“I’m sorry. I didn’t understand that. Please try telling me again what you’d like to do…”
The chances are that phrase will seem familiar if you’ve ever tried getting something done by a ‘Chatbot’. Usually, it’s not long before the Bot has given up and put you through to a person.
So why don’t call centres stick to the traditional method of ‘key 1 for customer service, 2 for sales…’? It may well be due to the misguided premature adoption of (as yet) inadequate technology for the sake of appearing progressive.
Ineffectual technology is worse than none at all. It merely gives a bad name to the company using the automation, while raising the customer’s blood pressure. It also damages the trustworthiness of such technology generally.
This happens because most contemporary Bots don’t use true Artificial Intelligence, nor genuine computational linguistics. They are pre-programmed to use ‘decision trees’, which automatically react to keywords. For example, when calling or messaging a printing company to find out why your business cards haven’t been delivered, you might constantly find a ChatBot or WebBot routing you to billing or accounts, because it interprets the word ‘card’ as a credit card issue.
Despite such difficulties, consumers are forced to put up with the situation. According to research by Chatbotslife.com, back in 2019, there were a reported 265 Billion customer requests in USA, and businesses spent nearly $1.3 trillion servicing them. The findings state that using Chatbots has helped businesses to save about 30% of that expense in the last two years. But as to how many telephones have been thrown out of windows by frustrated and potentially lost customers, who knows!?
When using Bots, to attain true satisfaction for customers, to reduce costs and increase revenue, a leap forward in the underpinning technology is imperative. Consider that businessinsider.com stated recently that consumer retail spend via chatbots worldwide will reach $142 billion by 2024; increasing FIFTY-FOLD from just $2.8 billion in 2019. What’s more, as far back as 2016, according to a survey by Venturebeat.com, 50% of consumers stated that they expected any business to be ‘open’ to deal with enquiries 24/7/365.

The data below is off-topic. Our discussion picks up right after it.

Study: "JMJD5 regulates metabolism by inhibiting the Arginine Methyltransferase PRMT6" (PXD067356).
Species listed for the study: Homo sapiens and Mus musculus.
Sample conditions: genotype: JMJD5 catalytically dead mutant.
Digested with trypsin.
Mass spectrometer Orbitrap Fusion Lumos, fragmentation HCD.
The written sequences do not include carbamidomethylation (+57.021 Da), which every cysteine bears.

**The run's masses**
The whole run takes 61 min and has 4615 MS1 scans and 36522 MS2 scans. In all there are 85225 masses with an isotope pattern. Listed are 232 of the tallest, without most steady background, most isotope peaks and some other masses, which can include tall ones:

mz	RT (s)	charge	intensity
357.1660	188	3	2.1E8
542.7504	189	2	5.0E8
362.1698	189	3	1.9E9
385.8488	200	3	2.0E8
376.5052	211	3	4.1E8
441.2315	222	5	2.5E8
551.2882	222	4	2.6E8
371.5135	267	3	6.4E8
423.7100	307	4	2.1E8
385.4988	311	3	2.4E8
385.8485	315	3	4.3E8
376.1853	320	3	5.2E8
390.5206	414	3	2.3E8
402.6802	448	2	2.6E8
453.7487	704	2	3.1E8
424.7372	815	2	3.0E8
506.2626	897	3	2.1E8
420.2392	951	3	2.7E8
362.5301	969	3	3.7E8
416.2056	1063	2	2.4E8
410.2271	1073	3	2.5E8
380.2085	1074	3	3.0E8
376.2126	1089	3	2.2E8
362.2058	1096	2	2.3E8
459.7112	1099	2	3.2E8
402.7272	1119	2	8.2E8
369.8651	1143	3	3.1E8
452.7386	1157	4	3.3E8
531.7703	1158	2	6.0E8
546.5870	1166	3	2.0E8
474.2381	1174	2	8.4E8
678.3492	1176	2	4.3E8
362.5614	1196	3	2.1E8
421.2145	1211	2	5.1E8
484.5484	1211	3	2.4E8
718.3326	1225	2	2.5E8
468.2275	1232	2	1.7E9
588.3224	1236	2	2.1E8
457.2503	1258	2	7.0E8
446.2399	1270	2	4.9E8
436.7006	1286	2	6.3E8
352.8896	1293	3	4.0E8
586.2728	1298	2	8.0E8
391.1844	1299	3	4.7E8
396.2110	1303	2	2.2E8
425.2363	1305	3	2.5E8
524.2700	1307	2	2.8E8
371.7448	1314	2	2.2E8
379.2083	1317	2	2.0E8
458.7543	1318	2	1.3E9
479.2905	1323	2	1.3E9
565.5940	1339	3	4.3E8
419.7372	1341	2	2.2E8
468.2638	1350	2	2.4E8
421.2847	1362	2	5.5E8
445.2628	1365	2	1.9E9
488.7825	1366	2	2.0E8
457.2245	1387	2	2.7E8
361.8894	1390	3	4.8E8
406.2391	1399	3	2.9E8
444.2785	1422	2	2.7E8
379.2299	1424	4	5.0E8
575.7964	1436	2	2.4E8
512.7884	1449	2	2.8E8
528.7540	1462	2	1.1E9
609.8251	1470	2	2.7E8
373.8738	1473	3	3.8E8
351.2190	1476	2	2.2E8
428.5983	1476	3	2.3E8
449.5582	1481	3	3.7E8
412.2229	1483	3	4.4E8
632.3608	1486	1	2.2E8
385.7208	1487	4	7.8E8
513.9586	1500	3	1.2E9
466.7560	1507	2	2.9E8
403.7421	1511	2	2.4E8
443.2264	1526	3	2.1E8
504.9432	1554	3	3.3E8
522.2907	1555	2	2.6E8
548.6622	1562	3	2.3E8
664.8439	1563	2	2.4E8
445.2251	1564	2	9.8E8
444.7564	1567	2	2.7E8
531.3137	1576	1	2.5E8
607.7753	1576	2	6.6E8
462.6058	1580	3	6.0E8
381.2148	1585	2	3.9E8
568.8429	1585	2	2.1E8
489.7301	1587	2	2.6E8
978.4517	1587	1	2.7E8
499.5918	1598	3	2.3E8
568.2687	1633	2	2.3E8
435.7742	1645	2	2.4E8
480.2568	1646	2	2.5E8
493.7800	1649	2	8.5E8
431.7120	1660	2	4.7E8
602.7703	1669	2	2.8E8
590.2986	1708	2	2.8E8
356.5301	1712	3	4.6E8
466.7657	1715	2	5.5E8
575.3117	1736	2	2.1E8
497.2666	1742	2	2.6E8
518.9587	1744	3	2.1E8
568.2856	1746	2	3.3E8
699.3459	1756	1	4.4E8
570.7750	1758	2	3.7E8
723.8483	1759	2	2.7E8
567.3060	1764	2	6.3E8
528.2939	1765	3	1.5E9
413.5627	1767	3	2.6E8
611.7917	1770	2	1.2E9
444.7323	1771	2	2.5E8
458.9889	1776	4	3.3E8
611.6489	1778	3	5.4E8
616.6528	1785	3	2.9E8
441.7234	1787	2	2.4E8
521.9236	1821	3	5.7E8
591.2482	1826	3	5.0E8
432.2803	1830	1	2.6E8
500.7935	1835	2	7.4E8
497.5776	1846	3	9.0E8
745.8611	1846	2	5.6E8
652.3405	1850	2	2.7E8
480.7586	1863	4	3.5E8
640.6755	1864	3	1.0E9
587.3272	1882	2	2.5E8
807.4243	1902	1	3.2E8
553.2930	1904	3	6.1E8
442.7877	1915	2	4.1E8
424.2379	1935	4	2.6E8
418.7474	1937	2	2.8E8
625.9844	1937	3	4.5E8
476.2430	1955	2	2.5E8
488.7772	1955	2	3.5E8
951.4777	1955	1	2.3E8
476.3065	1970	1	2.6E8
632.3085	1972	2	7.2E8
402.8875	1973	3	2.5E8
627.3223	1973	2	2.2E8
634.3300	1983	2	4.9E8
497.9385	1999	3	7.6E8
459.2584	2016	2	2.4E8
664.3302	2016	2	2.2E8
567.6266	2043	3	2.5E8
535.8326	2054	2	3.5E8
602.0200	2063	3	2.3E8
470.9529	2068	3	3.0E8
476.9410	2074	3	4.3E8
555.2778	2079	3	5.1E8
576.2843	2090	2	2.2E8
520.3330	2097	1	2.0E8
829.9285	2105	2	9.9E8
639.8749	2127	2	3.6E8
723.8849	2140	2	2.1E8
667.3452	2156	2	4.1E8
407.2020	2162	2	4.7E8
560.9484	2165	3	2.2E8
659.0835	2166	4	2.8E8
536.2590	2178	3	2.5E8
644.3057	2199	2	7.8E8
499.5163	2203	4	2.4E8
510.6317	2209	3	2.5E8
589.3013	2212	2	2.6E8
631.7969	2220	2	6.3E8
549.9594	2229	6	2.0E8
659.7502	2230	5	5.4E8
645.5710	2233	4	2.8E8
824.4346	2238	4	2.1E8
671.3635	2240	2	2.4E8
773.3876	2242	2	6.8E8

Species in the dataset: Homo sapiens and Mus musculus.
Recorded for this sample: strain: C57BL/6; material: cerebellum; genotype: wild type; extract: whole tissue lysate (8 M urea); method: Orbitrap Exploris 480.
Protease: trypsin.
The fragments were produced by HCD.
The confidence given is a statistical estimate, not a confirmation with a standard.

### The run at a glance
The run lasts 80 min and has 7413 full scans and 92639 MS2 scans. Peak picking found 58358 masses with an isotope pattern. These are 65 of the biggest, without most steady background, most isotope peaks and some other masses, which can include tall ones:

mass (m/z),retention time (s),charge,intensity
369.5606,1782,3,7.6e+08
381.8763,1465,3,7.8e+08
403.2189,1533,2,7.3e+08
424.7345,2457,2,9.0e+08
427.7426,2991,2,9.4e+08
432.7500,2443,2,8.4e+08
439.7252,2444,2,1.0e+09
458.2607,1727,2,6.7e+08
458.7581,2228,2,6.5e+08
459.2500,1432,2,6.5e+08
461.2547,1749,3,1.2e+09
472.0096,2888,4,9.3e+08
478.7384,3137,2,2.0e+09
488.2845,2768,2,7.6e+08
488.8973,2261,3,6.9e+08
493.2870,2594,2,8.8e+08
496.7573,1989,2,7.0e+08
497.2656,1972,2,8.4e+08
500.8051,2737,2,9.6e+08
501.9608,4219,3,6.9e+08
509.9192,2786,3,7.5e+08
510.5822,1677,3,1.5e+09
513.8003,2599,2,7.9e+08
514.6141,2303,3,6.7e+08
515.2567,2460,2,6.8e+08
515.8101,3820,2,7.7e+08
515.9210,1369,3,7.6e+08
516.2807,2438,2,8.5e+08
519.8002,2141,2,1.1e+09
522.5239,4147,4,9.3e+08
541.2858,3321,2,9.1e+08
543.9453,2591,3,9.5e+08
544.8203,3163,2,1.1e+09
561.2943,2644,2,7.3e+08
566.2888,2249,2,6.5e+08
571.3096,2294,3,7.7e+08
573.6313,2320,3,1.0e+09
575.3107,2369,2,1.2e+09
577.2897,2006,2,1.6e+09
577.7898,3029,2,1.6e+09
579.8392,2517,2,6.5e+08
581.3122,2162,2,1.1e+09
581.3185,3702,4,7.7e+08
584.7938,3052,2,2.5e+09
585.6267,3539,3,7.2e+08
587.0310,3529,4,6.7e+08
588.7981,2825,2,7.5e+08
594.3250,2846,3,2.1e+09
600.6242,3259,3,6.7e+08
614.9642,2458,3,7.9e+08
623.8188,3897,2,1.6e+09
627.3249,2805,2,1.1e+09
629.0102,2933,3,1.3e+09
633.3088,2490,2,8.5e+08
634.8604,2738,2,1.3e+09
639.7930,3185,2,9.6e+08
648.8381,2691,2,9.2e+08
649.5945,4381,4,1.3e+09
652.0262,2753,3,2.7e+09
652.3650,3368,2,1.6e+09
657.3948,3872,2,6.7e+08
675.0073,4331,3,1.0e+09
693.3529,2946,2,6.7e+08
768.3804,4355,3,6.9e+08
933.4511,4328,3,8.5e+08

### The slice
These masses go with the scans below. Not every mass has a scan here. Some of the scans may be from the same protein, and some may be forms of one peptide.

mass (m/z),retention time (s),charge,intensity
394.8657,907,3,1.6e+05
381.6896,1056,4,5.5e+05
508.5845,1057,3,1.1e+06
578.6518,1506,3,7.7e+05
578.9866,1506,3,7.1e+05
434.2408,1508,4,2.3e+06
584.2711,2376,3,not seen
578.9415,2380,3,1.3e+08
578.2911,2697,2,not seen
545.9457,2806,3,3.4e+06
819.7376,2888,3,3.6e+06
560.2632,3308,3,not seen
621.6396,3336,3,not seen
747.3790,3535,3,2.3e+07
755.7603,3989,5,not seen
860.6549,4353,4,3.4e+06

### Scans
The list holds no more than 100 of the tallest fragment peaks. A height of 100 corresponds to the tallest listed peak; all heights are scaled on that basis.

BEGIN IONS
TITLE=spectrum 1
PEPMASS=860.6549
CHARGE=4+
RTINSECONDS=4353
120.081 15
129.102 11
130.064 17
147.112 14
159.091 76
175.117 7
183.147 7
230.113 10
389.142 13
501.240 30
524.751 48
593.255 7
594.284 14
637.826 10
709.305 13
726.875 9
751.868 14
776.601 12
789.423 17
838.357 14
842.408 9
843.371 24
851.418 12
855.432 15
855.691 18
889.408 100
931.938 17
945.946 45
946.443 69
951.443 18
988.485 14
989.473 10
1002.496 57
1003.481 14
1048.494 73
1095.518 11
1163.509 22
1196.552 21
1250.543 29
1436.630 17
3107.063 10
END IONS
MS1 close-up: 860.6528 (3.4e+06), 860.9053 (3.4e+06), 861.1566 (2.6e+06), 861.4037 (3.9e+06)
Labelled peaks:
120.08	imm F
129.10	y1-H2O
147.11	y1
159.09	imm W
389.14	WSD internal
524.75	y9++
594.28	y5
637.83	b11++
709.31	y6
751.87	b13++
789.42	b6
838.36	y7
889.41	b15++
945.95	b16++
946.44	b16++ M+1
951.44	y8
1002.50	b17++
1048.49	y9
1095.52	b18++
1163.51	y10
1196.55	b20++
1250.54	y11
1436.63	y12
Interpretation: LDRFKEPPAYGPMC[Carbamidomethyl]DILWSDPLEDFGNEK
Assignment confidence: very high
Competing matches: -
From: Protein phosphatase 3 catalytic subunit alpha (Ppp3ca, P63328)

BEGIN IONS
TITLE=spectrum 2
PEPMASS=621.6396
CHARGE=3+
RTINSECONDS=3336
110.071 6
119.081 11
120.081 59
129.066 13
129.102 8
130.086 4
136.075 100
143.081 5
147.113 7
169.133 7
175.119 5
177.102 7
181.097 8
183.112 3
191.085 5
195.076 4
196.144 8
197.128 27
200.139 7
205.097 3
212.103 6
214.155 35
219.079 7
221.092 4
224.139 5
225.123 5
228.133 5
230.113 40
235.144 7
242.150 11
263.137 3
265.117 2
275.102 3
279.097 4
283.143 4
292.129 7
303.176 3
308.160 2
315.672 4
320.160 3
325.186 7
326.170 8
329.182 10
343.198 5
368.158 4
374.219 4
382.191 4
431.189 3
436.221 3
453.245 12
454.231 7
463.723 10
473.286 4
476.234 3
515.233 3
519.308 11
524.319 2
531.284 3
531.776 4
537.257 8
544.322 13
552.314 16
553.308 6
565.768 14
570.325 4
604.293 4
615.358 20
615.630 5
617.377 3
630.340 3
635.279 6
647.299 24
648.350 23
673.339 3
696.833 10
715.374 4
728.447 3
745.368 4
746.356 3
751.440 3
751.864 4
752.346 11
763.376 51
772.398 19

Fountech.Solutions are at the forefront of this drive for improvement. We specialize in Advanced Conversational AI as opposed to unproductive and inefficient keyword detection.
Our recent ground-breaking work in EdTech, with Soffos.ai (a corporate conversational knowledge transfer platform) and other deep-tech startups, especially in the healthcare sector, has produced results even beyond our own expectations; not least those of our customers. Not only do our algorithms use long-term memory from previous conversations to understand the true meaning of a person’s intent, we also use such techniques as emotional and sentiment analysis. Our AI can detect anger, it can understand written and spoken acronyms, slang and dialect. It can output in many languages.
To do this our AI interrogates Knowledge Graphs (KG’s),which are far more advanced than simple databases. Our KG engineer, Zahra Hossaini Pozveh (PhD) said:
“I think conversational AI is one of the most important technologies being developed at the moment… However, the capabilities of current Natural Language Processing systems are limited. Speech is merely converted to numbers and machines are instructed to interpret those representations in specific ways… Instead, what differentiates us? We understand that there is a missing underlying factor which is crucial to taking AI conversational systems to the next level, and that's the ability to reason. In other words, enabling the machine to mimic thought processes…”
Following Zahra’s system, if a banking customer were to state: “I lost my credit card ”, our AI could suggest a hierarchy of intent. First: “Do you want to deactivate the missing card?”, next- “Would you like a new card issued?” Then -“Are there any transactions that you might wish to dispute?” But if responses aren’t as expected, it can ‘cope’ and investigate further.
70 years ago, leading British computer scientist Alan Turing designed a famous test, intended to assess if a human could not distinguish a computer from another human in a text-only conversation. In seven decades that feat has never yet been satisfactorily achieved.
But we’re working on it. Watch this space…